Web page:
Weekly Market Cheat Sheet, September 11, 2017

Last Week in Review

The economic data remains remarkably consistent: Growth data remains good but not great while inflation data relentlessly disappoints. From a market standpoint, that means that the economy isn’t at imminent risk of a material loss of momentum, but at the same time there are no signs of the type of acceleration that would lead to a rising tide carrying stocks higher.

From a Fed standpoint, inflation remains lackluster, and that’s causing a reduction in expectations for a December rate hike. That’s not a medium/longer-term good thing for stocks, because it further throws into doubt the chances for reflation—and economic reflation remains the key to sustainably higher stock prices.

Looking at last week’s data, there weren’t many numbers, but the numbers we got reinforced the “slow growth/low-inflation” trend.

The ISM Non-Manufacturing PMI (or service sector PMI) rose to 55.3 from 53.9. So, there was acceleration in activity in August. But that acceleration missed estimates of 55.8, and while a number in the mid-50s is solid, it’s not the type of number that implies we’re seeing real acceleration.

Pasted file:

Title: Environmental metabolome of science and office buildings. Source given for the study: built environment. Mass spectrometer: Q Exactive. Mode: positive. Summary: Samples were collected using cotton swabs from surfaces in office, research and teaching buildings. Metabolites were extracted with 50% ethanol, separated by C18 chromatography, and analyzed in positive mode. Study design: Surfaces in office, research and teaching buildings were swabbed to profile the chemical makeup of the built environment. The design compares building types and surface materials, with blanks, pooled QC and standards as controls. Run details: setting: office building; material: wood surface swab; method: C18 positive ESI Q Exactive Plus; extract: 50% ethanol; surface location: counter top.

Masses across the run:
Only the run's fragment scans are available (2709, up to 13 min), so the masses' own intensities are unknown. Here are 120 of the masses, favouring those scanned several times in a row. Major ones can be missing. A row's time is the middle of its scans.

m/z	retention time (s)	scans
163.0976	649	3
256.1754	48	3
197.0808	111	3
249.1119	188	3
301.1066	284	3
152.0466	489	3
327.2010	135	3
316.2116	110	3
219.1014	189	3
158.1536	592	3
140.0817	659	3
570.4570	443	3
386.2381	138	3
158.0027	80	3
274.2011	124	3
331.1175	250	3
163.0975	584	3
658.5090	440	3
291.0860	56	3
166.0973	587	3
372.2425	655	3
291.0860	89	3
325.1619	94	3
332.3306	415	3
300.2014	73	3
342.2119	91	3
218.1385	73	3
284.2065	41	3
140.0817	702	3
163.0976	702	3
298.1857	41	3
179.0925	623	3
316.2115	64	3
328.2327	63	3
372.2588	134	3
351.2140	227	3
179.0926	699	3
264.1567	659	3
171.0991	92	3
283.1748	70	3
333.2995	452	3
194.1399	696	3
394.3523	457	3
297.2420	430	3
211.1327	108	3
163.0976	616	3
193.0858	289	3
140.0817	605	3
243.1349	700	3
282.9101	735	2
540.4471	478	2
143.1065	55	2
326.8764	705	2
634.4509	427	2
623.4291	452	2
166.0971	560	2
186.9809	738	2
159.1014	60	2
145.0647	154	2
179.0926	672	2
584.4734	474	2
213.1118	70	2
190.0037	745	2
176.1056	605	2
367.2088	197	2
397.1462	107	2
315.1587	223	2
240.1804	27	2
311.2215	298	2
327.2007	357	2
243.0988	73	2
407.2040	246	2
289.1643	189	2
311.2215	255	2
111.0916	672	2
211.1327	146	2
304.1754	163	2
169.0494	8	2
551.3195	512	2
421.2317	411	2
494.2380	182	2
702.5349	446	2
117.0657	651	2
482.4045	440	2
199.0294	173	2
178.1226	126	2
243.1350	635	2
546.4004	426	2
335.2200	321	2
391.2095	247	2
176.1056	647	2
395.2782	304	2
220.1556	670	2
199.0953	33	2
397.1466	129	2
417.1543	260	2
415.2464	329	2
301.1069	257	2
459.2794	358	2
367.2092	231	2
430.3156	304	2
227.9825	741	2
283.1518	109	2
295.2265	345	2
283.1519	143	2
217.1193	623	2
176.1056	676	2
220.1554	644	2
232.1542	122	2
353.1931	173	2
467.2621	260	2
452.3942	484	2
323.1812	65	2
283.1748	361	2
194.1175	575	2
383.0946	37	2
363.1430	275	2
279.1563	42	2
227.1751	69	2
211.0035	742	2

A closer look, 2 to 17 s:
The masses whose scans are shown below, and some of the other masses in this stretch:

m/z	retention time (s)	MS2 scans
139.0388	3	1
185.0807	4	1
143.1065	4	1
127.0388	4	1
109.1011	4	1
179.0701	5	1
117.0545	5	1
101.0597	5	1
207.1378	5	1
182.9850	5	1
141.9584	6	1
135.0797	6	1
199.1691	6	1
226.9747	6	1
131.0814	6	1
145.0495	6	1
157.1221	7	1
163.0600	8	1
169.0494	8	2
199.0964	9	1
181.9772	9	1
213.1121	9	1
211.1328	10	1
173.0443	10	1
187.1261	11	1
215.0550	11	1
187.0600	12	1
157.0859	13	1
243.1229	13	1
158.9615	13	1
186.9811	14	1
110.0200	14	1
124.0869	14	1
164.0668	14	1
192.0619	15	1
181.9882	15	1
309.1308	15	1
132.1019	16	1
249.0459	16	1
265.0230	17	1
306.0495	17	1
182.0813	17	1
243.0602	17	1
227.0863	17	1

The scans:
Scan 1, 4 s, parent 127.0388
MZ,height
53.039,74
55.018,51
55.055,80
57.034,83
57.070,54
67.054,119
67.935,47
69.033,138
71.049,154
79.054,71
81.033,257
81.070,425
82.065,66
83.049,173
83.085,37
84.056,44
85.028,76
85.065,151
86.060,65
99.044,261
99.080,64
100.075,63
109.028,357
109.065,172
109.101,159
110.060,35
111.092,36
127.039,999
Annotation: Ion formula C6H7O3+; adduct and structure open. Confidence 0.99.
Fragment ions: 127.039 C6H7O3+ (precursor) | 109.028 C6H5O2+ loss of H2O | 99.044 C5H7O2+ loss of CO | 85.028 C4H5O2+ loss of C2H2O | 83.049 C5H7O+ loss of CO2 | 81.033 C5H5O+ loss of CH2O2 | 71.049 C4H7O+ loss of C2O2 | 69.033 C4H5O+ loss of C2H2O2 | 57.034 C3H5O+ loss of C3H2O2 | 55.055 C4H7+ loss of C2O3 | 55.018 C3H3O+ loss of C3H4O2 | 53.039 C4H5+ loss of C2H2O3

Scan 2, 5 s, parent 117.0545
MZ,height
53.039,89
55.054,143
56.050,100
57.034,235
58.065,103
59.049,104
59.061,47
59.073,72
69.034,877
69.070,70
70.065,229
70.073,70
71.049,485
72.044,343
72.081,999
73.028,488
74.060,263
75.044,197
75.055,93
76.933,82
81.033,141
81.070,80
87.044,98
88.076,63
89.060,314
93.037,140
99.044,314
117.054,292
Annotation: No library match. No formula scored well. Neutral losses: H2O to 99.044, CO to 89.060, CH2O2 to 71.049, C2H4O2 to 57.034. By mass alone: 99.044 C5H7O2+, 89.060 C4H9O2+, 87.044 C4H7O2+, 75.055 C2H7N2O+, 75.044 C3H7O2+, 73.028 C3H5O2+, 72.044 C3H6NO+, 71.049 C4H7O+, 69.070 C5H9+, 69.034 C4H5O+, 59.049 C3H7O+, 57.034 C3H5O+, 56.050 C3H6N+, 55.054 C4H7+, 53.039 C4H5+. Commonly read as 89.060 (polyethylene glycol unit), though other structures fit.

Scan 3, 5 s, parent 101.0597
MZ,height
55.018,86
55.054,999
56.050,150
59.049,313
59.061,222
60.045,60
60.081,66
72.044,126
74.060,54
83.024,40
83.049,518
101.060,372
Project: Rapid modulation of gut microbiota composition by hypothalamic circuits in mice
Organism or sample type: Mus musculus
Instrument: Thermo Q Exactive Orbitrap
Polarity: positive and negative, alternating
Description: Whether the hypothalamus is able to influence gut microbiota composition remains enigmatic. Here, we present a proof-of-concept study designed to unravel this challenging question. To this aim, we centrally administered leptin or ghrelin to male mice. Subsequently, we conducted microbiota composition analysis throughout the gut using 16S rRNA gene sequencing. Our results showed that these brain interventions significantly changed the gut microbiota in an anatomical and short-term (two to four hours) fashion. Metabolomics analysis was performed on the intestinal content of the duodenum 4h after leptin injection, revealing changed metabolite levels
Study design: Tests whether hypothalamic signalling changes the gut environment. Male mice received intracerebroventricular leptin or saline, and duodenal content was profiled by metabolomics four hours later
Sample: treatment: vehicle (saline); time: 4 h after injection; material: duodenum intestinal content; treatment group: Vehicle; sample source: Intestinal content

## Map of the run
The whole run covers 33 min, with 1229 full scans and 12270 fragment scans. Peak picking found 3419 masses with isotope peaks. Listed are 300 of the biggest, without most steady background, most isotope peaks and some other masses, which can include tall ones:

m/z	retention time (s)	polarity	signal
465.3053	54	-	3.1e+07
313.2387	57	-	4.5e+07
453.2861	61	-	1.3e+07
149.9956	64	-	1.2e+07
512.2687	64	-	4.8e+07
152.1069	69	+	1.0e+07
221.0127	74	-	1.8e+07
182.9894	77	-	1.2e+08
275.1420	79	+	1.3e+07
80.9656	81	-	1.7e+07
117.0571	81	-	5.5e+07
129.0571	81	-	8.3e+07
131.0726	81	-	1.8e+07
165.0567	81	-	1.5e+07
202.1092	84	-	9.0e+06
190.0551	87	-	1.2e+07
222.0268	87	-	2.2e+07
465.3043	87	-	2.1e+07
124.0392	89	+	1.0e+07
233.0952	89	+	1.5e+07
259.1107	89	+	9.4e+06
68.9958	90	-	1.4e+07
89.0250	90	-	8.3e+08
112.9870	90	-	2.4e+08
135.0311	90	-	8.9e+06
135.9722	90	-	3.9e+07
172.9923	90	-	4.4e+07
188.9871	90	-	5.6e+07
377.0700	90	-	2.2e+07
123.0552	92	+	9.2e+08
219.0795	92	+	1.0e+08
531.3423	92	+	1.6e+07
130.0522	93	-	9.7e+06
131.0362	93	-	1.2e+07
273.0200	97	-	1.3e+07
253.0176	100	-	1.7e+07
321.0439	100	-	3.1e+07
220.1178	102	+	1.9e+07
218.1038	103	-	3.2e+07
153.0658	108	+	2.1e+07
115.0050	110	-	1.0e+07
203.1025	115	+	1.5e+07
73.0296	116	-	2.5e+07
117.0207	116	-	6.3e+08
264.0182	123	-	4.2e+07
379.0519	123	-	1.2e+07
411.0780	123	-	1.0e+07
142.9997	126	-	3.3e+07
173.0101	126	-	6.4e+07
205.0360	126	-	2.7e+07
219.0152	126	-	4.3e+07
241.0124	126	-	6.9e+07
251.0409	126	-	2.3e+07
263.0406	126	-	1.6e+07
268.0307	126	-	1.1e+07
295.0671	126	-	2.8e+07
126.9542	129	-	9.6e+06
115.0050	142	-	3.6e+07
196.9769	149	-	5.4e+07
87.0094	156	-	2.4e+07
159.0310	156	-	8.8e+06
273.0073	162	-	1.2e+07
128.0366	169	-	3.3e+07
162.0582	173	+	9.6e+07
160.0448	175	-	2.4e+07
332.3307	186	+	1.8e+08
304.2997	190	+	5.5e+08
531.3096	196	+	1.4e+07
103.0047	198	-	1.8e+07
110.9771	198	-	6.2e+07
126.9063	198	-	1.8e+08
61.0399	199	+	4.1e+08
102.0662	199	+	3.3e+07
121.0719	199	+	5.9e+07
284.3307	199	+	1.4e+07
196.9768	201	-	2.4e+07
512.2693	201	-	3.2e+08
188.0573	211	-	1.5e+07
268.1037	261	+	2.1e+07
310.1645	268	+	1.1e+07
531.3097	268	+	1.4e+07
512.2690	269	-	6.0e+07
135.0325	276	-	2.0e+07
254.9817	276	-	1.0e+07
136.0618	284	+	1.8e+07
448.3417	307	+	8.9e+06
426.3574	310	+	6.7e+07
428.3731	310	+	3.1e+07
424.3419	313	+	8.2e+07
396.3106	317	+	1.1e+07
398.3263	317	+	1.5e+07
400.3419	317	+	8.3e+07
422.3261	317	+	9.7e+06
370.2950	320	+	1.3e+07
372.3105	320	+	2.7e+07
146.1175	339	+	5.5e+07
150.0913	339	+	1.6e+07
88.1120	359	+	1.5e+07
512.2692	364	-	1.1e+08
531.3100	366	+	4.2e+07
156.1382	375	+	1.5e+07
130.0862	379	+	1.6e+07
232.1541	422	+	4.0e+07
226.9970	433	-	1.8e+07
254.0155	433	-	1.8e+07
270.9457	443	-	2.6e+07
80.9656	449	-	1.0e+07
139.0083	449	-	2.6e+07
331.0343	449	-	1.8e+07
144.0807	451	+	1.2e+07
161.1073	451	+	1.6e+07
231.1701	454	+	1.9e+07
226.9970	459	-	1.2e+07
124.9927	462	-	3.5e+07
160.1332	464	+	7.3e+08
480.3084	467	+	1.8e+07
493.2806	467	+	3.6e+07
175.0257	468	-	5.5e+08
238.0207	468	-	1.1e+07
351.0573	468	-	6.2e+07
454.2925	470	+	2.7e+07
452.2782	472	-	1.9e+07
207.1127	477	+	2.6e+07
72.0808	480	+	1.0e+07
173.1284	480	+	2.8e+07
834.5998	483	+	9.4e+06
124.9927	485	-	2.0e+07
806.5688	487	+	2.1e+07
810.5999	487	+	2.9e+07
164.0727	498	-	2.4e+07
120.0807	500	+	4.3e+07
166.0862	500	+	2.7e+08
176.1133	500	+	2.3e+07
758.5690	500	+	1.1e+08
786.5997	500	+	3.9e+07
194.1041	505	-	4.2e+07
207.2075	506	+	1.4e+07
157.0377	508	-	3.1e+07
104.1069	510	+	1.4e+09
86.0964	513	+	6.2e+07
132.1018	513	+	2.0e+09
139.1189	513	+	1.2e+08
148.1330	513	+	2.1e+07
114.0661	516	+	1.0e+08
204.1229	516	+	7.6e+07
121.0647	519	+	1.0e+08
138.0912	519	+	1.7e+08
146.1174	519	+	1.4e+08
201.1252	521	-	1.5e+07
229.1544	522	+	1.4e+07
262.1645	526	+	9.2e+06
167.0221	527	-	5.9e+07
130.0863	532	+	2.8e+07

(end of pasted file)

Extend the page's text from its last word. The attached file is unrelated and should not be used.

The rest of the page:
The other notable number last week that was largely ignored by the media was August productivity and unit labor costs. An uptick in productivity, if it’s consistent and material, could lead to an economic acceleration.

The reason for that is simple: The economy is basically at full employment. But, if those workers get more productive, the total economic output increases, and we get a stronger economy.

August productivity rose to 1.5% vs. (E) 1.3%, so that is a good sign. It’s not nearly the acceleration we need, but it’s a step in the right direction.

However, that productivity number wasn’t the important one from this release. The important number was unit labor costs. Rising unit labor costs is a precursor to larger inflation, so it’s an important number. And, unfortunately, it once again missed expectations. Unit labor costs rose 0.2% vs. (E) 0.3%, providing even more fodder for the “doves” on the Fed to not hike rates in December.

Finally, turning to the ECB meeting last week, you know by now it was slightly hawkish. Draghi signaled the ECB will reveal the details of QE tapering at the October meeting, and he again chose not to try and “talk down” the euro, which led to the euro hitting new multi-year highs (and the dollar hitting multi-year lows).

From a market standpoint, that dollar weakness is a slight tailwind on US stocks, although not a material one. Until we get better inflation or growth data here in the US, the trend of euro strength/dollar weakness will continue.

This Week’s Preview

All the important economic reports this week come out Thursday and Friday, which is nice because that gives us a bit of time to get ourselves squared away following all the hurricane issues from last week.